How the Prophet Would Respond to “Draw Muhammad” Defamation and “Anti-Islam” Protests

Prophet Muhammad and the "Golden Rule"
Prophet Muhammad and the “Golden Rule”

“Armed anti-Islamist protest outside mosque.” This is the headline that I am reading as I rise out of bed. I also see another headline: “Marine hosts ‘Draw Muhammad’ protest outside mosque.” Aside from these protests and events being offensive and downright degrading towards Muslims, they are also highly ironic.

If he were with us today, Prophet Muhammad would call on Muslims and non-Muslims to avoid defamatory remarks towards neighbors as well as strangers. He would warn his followers and peers of how dangerous it is to fall into the trap of inciting anger of those who do not agree or share the same opinions as others.

In 7th century Arabia, Prophet Muhammad was attacked and insulted by those closest to him as well as his enemies. One particular woman used to throw trash on Muhammad as he walked down the street. Instead of reacting aggressively towards her or striving for revenge, he showed her compassion and forgiveness. The Prophet never responded to her in an evil way.

That is not all. After a victorious battle in Mecca, Muhammad released his enemies and told them that they were free to leave unharmed. The release of his prisoners shows the Prophet’s mercy and compassion because he could have easily taken revenge by killing these defenseless enemies. Muhammad forgave his opponents because he understood that God is not harsh or revengeful, but rather mild and gentle.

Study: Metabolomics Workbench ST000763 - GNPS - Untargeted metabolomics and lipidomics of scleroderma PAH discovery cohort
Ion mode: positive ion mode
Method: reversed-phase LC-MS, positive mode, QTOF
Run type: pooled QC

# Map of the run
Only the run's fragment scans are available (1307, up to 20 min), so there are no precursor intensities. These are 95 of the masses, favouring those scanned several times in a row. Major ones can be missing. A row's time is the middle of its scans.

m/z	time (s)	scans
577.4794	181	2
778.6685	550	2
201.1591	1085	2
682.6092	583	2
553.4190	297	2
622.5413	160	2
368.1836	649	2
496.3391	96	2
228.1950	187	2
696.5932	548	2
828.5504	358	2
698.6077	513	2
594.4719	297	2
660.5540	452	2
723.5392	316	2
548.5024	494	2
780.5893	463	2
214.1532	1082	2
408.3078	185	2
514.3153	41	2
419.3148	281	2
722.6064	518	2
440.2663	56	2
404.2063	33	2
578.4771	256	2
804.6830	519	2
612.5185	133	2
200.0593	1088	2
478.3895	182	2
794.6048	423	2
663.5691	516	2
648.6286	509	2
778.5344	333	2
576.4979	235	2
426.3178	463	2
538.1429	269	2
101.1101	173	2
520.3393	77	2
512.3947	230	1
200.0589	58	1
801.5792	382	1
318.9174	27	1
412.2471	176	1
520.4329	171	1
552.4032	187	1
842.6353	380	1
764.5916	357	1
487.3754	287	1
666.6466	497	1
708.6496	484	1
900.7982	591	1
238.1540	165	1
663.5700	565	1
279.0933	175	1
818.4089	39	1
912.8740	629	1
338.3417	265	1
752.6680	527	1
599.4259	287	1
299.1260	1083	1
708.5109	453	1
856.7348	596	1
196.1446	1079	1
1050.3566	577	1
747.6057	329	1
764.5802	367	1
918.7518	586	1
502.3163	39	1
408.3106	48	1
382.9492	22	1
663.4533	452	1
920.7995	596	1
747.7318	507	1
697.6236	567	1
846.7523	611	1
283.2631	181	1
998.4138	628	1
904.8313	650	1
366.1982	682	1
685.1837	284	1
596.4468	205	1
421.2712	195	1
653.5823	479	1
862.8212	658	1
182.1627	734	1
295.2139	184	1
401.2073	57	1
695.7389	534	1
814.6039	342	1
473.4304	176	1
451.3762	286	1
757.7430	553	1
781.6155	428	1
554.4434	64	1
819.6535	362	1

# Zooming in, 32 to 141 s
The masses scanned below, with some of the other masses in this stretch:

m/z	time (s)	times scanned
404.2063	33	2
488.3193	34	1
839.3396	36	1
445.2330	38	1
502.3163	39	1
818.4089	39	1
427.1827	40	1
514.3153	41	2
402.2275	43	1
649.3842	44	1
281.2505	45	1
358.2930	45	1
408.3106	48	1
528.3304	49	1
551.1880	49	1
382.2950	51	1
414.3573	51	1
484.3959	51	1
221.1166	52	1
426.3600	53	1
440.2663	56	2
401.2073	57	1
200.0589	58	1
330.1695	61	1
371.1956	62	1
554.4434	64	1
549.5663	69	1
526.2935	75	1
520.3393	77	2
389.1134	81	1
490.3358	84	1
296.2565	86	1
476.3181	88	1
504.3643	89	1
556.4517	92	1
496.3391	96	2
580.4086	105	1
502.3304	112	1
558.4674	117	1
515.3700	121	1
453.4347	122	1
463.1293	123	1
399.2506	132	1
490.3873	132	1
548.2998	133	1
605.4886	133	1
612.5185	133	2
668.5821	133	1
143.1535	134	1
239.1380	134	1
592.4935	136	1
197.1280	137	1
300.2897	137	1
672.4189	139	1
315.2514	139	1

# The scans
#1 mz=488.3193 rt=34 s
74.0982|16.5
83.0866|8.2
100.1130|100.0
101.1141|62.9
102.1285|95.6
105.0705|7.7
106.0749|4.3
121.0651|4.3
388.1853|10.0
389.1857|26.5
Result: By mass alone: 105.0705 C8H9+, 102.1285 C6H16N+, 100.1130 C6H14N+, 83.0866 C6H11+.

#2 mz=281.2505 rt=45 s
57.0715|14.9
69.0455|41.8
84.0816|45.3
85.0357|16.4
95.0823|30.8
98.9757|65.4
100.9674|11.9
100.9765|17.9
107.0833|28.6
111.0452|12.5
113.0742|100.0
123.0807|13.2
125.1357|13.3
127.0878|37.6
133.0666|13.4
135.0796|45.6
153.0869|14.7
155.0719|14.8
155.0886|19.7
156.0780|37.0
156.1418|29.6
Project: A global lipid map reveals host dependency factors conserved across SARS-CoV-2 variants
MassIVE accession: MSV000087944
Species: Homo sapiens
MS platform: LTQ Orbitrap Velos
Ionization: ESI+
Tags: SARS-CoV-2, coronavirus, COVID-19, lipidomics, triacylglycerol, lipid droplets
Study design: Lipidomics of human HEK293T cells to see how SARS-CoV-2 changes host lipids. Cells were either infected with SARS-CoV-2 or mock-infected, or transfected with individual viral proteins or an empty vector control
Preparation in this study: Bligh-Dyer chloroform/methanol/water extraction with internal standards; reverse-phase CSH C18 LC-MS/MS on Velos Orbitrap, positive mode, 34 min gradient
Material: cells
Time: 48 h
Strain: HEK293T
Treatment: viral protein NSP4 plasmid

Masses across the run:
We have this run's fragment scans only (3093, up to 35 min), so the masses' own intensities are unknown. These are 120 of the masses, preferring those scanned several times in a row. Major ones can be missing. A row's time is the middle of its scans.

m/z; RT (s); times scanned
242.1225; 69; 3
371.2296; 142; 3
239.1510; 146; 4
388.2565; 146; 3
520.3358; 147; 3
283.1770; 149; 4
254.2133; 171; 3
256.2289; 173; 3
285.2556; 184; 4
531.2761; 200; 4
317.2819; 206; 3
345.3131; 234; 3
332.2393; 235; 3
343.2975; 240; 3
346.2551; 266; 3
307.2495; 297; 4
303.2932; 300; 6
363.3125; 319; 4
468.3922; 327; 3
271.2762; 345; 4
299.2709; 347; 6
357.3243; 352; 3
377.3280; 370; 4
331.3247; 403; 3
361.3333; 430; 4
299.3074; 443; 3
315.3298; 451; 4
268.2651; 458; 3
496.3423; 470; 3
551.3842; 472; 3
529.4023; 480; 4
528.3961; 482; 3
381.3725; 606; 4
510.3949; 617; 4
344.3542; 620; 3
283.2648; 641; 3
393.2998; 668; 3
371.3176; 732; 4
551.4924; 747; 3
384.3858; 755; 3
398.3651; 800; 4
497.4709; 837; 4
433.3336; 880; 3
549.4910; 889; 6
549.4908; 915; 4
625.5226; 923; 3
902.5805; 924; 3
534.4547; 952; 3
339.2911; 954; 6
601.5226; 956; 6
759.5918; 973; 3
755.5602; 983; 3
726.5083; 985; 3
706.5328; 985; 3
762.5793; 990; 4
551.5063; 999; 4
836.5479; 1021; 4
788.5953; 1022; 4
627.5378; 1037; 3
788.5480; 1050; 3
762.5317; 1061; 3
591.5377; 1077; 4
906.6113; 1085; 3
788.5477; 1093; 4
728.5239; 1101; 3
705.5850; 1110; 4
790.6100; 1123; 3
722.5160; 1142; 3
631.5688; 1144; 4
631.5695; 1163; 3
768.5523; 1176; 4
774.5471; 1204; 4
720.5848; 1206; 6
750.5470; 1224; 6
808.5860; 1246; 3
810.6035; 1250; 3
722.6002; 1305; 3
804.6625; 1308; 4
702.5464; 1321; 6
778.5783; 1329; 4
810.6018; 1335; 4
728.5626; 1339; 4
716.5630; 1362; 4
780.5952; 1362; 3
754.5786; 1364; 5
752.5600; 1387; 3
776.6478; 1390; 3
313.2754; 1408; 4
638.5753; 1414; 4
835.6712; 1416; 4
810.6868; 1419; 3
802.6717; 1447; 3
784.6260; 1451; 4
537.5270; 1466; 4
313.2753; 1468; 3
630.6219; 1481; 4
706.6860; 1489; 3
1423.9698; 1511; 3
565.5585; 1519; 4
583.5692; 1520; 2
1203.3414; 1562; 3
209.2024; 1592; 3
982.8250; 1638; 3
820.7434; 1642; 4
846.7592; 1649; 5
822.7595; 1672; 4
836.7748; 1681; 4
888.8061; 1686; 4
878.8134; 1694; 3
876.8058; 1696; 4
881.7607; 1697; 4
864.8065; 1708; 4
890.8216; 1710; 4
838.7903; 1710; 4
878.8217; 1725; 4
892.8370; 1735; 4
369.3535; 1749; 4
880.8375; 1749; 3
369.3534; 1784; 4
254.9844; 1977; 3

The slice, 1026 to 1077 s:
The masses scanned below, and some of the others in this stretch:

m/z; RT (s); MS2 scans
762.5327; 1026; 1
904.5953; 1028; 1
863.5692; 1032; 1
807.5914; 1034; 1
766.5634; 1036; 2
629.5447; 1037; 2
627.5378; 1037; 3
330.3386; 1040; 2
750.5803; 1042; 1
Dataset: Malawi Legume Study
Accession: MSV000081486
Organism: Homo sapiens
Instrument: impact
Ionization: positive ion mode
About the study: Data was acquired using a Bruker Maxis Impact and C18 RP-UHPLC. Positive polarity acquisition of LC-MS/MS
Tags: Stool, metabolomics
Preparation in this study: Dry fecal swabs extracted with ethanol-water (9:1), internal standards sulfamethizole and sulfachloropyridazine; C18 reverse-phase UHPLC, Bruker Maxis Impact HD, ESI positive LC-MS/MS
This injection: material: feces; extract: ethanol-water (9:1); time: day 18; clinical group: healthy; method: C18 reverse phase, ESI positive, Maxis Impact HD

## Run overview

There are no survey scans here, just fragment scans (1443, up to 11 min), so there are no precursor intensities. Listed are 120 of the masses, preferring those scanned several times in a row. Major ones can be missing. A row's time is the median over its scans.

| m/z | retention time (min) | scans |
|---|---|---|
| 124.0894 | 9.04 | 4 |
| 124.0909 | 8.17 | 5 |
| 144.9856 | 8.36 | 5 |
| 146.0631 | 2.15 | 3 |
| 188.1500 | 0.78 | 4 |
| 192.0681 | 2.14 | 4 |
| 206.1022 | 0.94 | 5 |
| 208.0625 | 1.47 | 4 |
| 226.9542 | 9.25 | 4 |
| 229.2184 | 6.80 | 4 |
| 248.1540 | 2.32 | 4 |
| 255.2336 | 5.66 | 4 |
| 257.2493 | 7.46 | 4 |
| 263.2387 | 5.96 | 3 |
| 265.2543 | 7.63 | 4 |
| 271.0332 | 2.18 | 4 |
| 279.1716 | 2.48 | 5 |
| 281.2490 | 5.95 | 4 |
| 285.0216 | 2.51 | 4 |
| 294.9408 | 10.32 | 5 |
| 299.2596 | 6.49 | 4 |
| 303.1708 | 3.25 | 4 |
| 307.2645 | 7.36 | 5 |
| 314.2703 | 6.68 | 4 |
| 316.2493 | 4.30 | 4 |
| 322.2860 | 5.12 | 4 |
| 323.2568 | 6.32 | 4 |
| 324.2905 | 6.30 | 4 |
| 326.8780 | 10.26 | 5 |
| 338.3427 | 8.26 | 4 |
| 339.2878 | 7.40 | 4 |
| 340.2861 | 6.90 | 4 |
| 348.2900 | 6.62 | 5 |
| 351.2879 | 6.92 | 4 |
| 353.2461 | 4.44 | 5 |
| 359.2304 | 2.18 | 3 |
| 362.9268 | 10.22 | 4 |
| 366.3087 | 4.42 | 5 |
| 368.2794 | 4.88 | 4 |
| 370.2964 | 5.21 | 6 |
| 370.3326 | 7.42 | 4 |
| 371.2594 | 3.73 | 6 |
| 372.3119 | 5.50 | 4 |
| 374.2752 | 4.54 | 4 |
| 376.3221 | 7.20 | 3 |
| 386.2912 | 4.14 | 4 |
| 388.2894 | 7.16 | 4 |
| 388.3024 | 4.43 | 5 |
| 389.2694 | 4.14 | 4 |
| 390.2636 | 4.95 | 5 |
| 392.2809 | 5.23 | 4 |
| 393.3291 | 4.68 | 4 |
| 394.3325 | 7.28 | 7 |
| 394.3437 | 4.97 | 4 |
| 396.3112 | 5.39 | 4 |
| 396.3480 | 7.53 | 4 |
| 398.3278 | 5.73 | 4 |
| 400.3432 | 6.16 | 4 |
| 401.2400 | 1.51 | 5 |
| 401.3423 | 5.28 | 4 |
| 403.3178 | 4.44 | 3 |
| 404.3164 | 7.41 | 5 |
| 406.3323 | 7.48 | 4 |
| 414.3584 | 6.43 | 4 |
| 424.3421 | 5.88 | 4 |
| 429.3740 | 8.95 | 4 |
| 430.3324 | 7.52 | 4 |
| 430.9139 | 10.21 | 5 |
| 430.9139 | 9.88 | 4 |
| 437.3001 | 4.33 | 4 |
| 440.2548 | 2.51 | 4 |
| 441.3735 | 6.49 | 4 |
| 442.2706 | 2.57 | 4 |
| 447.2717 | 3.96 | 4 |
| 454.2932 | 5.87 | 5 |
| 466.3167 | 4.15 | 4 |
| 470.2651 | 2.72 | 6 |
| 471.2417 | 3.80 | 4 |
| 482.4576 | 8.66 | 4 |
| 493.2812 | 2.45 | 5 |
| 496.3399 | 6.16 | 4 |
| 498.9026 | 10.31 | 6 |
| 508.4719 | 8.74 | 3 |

The Prophet was much like Jesus in the sense that he abided by the “Golden Rule.” Both of these great men taught their followers to “treat others as you wish to be treated.” One of Muhammad’s favorite sayings was: “Forgive him who wrongs you, join him who cuts you off, do good to him who does evil to you.” The Prophet believed that peace and keeping good relations between people was important, because “quarrels and bad feelings destroy mankind.” Muhammad’s narrative of goodwill has the power to unite Christians and Muslims, if only they heeded his call.

Rather than being an “evil” man with “barbarian” characteristics, as some in the “Draw Muhammad” campaign believe, the Prophet fostered mutual respect and religious freedom. He was a champion of universal peace and harmony between Christians and Muslims, as he outlined in his “Constitution of Medina.” Muhammad was also adamant about protecting Christian communities and ensuring that their judges and churches were respecting and preserved “until the End of Time.”

The people planning the anti-Islam event in Phoenix and the on-going “Draw Muhammad” contests are troubled because they do not promote brotherhood between Christians and Muslims. In Philippians (2:1-2), Jesus Christ said that all human beings should be of “one accord, of one mind.” The Prophet Muhammad reiterated Jesus’s call in stating: “All God’s creations are His family.” Sounds like messages of love and peace and not hatred and division.

Islamophobes who deliberately attempt to antagonize Muslims have not only forgotten about Jesus’s message of love and peace, but they have also ignored the example of Prophet Muhammad, Christ’s brother and kindred spirit.


6 thoughts on “How the Prophet Would Respond to “Draw Muhammad” Defamation and “Anti-Islam” Protests

  1. Isn’t it odd how Craig Considine magnifies every reference which portrays Mohammed in a benign light while studiously ignoring the much greater body of evidence of his brutality. For instance, here is a list of the people Mohammed had assassinated for satirising him, with sources from the Sira and Hadiths: